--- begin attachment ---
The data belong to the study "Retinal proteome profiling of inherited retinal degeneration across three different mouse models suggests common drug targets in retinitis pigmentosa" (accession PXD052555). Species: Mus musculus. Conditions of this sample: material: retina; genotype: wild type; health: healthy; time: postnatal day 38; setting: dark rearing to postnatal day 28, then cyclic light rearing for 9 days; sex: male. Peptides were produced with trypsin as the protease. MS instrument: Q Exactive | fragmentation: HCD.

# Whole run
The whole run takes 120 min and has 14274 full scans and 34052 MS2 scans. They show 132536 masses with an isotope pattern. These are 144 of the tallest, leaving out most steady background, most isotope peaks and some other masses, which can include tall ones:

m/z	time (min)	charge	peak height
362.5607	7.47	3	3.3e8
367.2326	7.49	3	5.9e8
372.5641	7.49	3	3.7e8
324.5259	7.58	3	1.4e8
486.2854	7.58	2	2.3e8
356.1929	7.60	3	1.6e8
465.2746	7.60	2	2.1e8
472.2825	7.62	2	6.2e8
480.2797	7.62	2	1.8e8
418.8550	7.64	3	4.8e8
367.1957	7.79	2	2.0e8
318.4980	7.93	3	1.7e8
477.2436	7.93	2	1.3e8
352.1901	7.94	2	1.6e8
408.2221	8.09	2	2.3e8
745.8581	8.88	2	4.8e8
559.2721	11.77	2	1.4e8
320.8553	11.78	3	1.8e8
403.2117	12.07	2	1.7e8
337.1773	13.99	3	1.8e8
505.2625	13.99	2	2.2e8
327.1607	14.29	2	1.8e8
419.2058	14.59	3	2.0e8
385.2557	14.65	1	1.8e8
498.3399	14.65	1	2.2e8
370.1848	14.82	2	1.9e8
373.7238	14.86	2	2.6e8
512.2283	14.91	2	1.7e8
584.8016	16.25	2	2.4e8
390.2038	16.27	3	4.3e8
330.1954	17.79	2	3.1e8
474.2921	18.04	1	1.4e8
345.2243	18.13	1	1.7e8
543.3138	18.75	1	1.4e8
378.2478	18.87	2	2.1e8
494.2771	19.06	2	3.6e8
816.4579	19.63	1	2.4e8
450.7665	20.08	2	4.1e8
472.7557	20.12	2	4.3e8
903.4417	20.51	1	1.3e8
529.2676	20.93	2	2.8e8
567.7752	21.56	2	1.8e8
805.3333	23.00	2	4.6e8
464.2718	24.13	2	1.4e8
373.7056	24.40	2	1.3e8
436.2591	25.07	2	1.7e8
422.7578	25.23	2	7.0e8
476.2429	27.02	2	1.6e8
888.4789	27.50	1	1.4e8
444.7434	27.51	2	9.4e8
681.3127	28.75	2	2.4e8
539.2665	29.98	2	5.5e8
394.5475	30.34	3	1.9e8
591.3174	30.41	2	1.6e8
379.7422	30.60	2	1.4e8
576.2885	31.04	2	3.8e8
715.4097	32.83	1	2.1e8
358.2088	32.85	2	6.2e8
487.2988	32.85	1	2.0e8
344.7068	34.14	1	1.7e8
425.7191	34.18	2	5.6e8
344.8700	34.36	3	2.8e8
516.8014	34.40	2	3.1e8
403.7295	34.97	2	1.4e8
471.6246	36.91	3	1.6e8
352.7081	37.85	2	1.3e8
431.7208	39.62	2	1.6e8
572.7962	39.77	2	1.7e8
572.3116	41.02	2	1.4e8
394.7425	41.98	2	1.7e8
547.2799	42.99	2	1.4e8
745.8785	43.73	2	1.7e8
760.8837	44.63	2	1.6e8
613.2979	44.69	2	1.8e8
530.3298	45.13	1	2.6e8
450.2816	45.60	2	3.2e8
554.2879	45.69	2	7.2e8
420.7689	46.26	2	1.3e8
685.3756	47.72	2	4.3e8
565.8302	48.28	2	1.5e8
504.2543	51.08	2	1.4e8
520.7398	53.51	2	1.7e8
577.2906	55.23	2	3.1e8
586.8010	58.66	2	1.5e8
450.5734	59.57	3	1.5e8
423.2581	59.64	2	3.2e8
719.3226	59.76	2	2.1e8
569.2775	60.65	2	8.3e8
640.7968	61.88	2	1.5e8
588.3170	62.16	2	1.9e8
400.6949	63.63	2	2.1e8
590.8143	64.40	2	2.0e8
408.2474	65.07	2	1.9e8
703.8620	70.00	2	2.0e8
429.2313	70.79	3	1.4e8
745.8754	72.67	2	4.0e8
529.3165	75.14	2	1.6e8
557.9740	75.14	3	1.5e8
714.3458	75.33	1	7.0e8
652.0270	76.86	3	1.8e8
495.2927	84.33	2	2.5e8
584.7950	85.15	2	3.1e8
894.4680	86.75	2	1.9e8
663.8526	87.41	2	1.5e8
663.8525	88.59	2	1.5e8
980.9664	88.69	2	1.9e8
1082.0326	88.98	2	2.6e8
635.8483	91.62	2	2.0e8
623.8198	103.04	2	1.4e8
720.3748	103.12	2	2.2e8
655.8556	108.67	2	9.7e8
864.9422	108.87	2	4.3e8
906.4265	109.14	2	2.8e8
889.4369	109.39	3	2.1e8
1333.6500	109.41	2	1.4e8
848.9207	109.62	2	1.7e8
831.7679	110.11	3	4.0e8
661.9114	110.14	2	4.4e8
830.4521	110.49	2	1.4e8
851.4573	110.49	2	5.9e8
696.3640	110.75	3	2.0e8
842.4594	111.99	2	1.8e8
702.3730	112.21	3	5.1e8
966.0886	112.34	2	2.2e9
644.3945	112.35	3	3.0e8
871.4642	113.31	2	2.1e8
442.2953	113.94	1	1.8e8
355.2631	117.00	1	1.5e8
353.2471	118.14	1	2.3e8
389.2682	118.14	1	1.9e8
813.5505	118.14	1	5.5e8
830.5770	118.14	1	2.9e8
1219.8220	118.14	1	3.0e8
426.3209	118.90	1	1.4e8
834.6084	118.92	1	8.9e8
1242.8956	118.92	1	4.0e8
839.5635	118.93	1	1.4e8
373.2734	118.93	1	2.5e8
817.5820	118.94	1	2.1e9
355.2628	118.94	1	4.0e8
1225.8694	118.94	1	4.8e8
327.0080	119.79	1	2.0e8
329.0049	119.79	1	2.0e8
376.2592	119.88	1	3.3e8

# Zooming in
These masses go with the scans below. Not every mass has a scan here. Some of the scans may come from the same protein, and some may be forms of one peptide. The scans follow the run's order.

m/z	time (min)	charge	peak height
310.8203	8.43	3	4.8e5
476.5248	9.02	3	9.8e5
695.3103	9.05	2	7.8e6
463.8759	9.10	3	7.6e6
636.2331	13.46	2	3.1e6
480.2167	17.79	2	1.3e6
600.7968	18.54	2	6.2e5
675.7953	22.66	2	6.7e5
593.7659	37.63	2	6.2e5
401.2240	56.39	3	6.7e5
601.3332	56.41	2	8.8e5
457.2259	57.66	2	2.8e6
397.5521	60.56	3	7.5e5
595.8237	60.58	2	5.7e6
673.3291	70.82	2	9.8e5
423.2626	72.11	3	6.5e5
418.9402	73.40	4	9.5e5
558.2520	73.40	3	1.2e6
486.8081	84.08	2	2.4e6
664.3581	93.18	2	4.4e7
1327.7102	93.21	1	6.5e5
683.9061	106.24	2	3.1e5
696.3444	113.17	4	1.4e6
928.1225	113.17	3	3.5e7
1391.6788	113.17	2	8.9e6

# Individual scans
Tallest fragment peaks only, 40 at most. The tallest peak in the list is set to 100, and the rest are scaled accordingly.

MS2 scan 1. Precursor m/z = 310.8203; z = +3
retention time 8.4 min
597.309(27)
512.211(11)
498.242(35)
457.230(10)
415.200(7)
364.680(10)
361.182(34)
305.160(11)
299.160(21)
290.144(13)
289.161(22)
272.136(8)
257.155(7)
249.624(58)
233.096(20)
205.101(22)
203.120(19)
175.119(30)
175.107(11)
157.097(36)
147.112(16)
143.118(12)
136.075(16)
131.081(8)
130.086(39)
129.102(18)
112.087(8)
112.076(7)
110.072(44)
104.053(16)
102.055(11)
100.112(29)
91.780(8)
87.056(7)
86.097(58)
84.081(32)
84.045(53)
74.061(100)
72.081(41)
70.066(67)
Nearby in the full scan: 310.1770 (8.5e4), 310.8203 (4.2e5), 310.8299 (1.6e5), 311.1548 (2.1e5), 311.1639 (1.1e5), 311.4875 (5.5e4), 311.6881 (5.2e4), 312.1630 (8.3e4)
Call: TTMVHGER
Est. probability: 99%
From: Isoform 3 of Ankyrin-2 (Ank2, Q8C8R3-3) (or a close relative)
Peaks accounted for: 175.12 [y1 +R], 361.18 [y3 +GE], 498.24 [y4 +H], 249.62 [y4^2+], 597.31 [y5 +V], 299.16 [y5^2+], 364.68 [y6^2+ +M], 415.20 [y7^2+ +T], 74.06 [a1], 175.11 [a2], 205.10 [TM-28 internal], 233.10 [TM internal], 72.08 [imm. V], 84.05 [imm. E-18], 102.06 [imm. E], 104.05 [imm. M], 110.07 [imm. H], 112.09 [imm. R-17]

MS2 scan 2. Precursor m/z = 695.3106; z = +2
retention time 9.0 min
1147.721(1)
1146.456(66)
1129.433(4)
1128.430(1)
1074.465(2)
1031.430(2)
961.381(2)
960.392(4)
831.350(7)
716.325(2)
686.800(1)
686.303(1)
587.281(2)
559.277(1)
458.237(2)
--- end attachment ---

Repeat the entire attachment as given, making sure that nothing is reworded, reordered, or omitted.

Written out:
The data belong to the study "Retinal proteome profiling of inherited retinal degeneration across three different mouse models suggests common drug targets in retinitis pigmentosa" (accession PXD052555). Species: Mus musculus. Conditions of this sample: material: retina; genotype: wild type; health: healthy; time: postnatal day 38; setting: dark rearing to postnatal day 28, then cyclic light rearing for 9 days; sex: male. Peptides were produced with trypsin as the protease. MS instrument: Q Exactive | fragmentation: HCD.

# Whole run
The whole run takes 120 min and has 14274 full scans and 34052 MS2 scans. They show 132536 masses with an isotope pattern. These are 144 of the tallest, leaving out most steady background, most isotope peaks and some other masses, which can include tall ones:

m/z	time (min)	charge	peak height
362.5607	7.47	3	3.3e8
367.2326	7.49	3	5.9e8
372.5641	7.49	3	3.7e8
324.5259	7.58	3	1.4e8
486.2854	7.58	2	2.3e8
356.1929	7.60	3	1.6e8
465.2746	7.60	2	2.1e8
472.2825	7.62	2	6.2e8
480.2797	7.62	2	1.8e8
418.8550	7.64	3	4.8e8
367.1957	7.79	2	2.0e8
318.4980	7.93	3	1.7e8
477.2436	7.93	2	1.3e8
352.1901	7.94	2	1.6e8
408.2221	8.09	2	2.3e8
745.8581	8.88	2	4.8e8
559.2721	11.77	2	1.4e8
320.8553	11.78	3	1.8e8
403.2117	12.07	2	1.7e8
337.1773	13.99	3	1.8e8
505.2625	13.99	2	2.2e8
327.1607	14.29	2	1.8e8
419.2058	14.59	3	2.0e8
385.2557	14.65	1	1.8e8
498.3399	14.65	1	2.2e8
370.1848	14.82	2	1.9e8
373.7238	14.86	2	2.6e8
512.2283	14.91	2	1.7e8
584.8016	16.25	2	2.4e8
390.2038	16.27	3	4.3e8
330.1954	17.79	2	3.1e8
474.2921	18.04	1	1.4e8
345.2243	18.13	1	1.7e8
543.3138	18.75	1	1.4e8
378.2478	18.87	2	2.1e8
494.2771	19.06	2	3.6e8
816.4579	19.63	1	2.4e8
450.7665	20.08	2	4.1e8
472.7557	20.12	2	4.3e8
903.4417	20.51	1	1.3e8
529.2676	20.93	2	2.8e8
567.7752	21.56	2	1.8e8
805.3333	23.00	2	4.6e8
464.2718	24.13	2	1.4e8
373.7056	24.40	2	1.3e8
436.2591	25.07	2	1.7e8
422.7578	25.23	2	7.0e8
476.2429	27.02	2	1.6e8
888.4789	27.50	1	1.4e8
444.7434	27.51	2	9.4e8
681.3127	28.75	2	2.4e8
539.2665	29.98	2	5.5e8
394.5475	30.34	3	1.9e8
591.3174	30.41	2	1.6e8
379.7422	30.60	2	1.4e8
576.2885	31.04	2	3.8e8
715.4097	32.83	1	2.1e8
358.2088	32.85	2	6.2e8
487.2988	32.85	1	2.0e8
344.7068	34.14	1	1.7e8
425.7191	34.18	2	5.6e8
344.8700	34.36	3	2.8e8
516.8014	34.40	2	3.1e8
403.7295	34.97	2	1.4e8
471.6246	36.91	3	1.6e8
352.7081	37.85	2	1.3e8
431.7208	39.62	2	1.6e8
572.7962	39.77	2	1.7e8
572.3116	41.02	2	1.4e8
394.7425	41.98	2	1.7e8
547.2799	42.99	2	1.4e8
745.8785	43.73	2	1.7e8
760.8837	44.63	2	1.6e8
613.2979	44.69	2	1.8e8
530.3298	45.13	1	2.6e8
450.2816	45.60	2	3.2e8
554.2879	45.69	2	7.2e8
420.7689	46.26	2	1.3e8
685.3756	47.72	2	4.3e8
565.8302	48.28	2	1.5e8
504.2543	51.08	2	1.4e8
520.7398	53.51	2	1.7e8
577.2906	55.23	2	3.1e8
586.8010	58.66	2	1.5e8
450.5734	59.57	3	1.5e8
423.2581	59.64	2	3.2e8
719.3226	59.76	2	2.1e8
569.2775	60.65	2	8.3e8
640.7968	61.88	2	1.5e8
588.3170	62.16	2	1.9e8
400.6949	63.63	2	2.1e8
590.8143	64.40	2	2.0e8
408.2474	65.07	2	1.9e8
703.8620	70.00	2	2.0e8
429.2313	70.79	3	1.4e8
745.8754	72.67	2	4.0e8
529.3165	75.14	2	1.6e8
557.9740	75.14	3	1.5e8
714.3458	75.33	1	7.0e8
652.0270	76.86	3	1.8e8
495.2927	84.33	2	2.5e8
584.7950	85.15	2	3.1e8
894.4680	86.75	2	1.9e8
663.8526	87.41	2	1.5e8
663.8525	88.59	2	1.5e8
980.9664	88.69	2	1.9e8
1082.0326	88.98	2	2.6e8
635.8483	91.62	2	2.0e8
623.8198	103.04	2	1.4e8
720.3748	103.12	2	2.2e8
655.8556	108.67	2	9.7e8
864.9422	108.87	2	4.3e8
906.4265	109.14	2	2.8e8
889.4369	109.39	3	2.1e8
1333.6500	109.41	2	1.4e8
848.9207	109.62	2	1.7e8
831.7679	110.11	3	4.0e8
661.9114	110.14	2	4.4e8
830.4521	110.49	2	1.4e8
851.4573	110.49	2	5.9e8
696.3640	110.75	3	2.0e8
842.4594	111.99	2	1.8e8
702.3730	112.21	3	5.1e8
966.0886	112.34	2	2.2e9
644.3945	112.35	3	3.0e8
871.4642	113.31	2	2.1e8
442.2953	113.94	1	1.8e8
355.2631	117.00	1	1.5e8
353.2471	118.14	1	2.3e8
389.2682	118.14	1	1.9e8
813.5505	118.14	1	5.5e8
830.5770	118.14	1	2.9e8
1219.8220	118.14	1	3.0e8
426.3209	118.90	1	1.4e8
834.6084	118.92	1	8.9e8
1242.8956	118.92	1	4.0e8
839.5635	118.93	1	1.4e8
373.2734	118.93	1	2.5e8
817.5820	118.94	1	2.1e9
355.2628	118.94	1	4.0e8
1225.8694	118.94	1	4.8e8
327.0080	119.79	1	2.0e8
329.0049	119.79	1	2.0e8
376.2592	119.88	1	3.3e8

# Zooming in
These masses go with the scans below. Not every mass has a scan here. Some of the scans may come from the same protein, and some may be forms of one peptide. The scans follow the run's order.

m/z	time (min)	charge	peak height
310.8203	8.43	3	4.8e5
476.5248	9.02	3	9.8e5
695.3103	9.05	2	7.8e6
463.8759	9.10	3	7.6e6
636.2331	13.46	2	3.1e6
480.2167	17.79	2	1.3e6
600.7968	18.54	2	6.2e5
675.7953	22.66	2	6.7e5
593.7659	37.63	2	6.2e5
401.2240	56.39	3	6.7e5
601.3332	56.41	2	8.8e5
457.2259	57.66	2	2.8e6
397.5521	60.56	3	7.5e5
595.8237	60.58	2	5.7e6
673.3291	70.82	2	9.8e5
423.2626	72.11	3	6.5e5
418.9402	73.40	4	9.5e5
558.2520	73.40	3	1.2e6
486.8081	84.08	2	2.4e6
664.3581	93.18	2	4.4e7
1327.7102	93.21	1	6.5e5
683.9061	106.24	2	3.1e5
696.3444	113.17	4	1.4e6
928.1225	113.17	3	3.5e7
1391.6788	113.17	2	8.9e6

# Individual scans
Tallest fragment peaks only, 40 at most. The tallest peak in the list is set to 100, and the rest are scaled accordingly.

MS2 scan 1. Precursor m/z = 310.8203; z = +3
retention time 8.4 min
597.309(27)
512.211(11)
498.242(35)
457.230(10)
415.200(7)
364.680(10)
361.182(34)
305.160(11)
299.160(21)
290.144(13)
289.161(22)
272.136(8)
257.155(7)
249.624(58)
233.096(20)
205.101(22)
203.120(19)
175.119(30)
175.107(11)
157.097(36)
147.112(16)
143.118(12)
136.075(16)
131.081(8)
130.086(39)
129.102(18)
112.087(8)
112.076(7)
110.072(44)
104.053(16)
102.055(11)
100.112(29)
91.780(8)
87.056(7)
86.097(58)
84.081(32)
84.045(53)
74.061(100)
72.081(41)
70.066(67)
Nearby in the full scan: 310.1770 (8.5e4), 310.8203 (4.2e5), 310.8299 (1.6e5), 311.1548 (2.1e5), 311.1639 (1.1e5), 311.4875 (5.5e4), 311.6881 (5.2e4), 312.1630 (8.3e4)
Call: TTMVHGER
Est. probability: 99%
From: Isoform 3 of Ankyrin-2 (Ank2, Q8C8R3-3) (or a close relative)
Peaks accounted for: 175.12 [y1 +R], 361.18 [y3 +GE], 498.24 [y4 +H], 249.62 [y4^2+], 597.31 [y5 +V], 299.16 [y5^2+], 364.68 [y6^2+ +M], 415.20 [y7^2+ +T], 74.06 [a1], 175.11 [a2], 205.10 [TM-28 internal], 233.10 [TM internal], 72.08 [imm. V], 84.05 [imm. E-18], 102.06 [imm. E], 104.05 [imm. M], 110.07 [imm. H], 112.09 [imm. R-17]

MS2 scan 2. Precursor m/z = 695.3106; z = +2
retention time 9.0 min
1147.721(1)
1146.456(66)
1129.433(4)
1128.430(1)
1074.465(2)
1031.430(2)
961.381(2)
960.392(4)
831.350(7)
716.325(2)
686.800(1)
686.303(1)
587.281(2)
559.277(1)
458.237(2)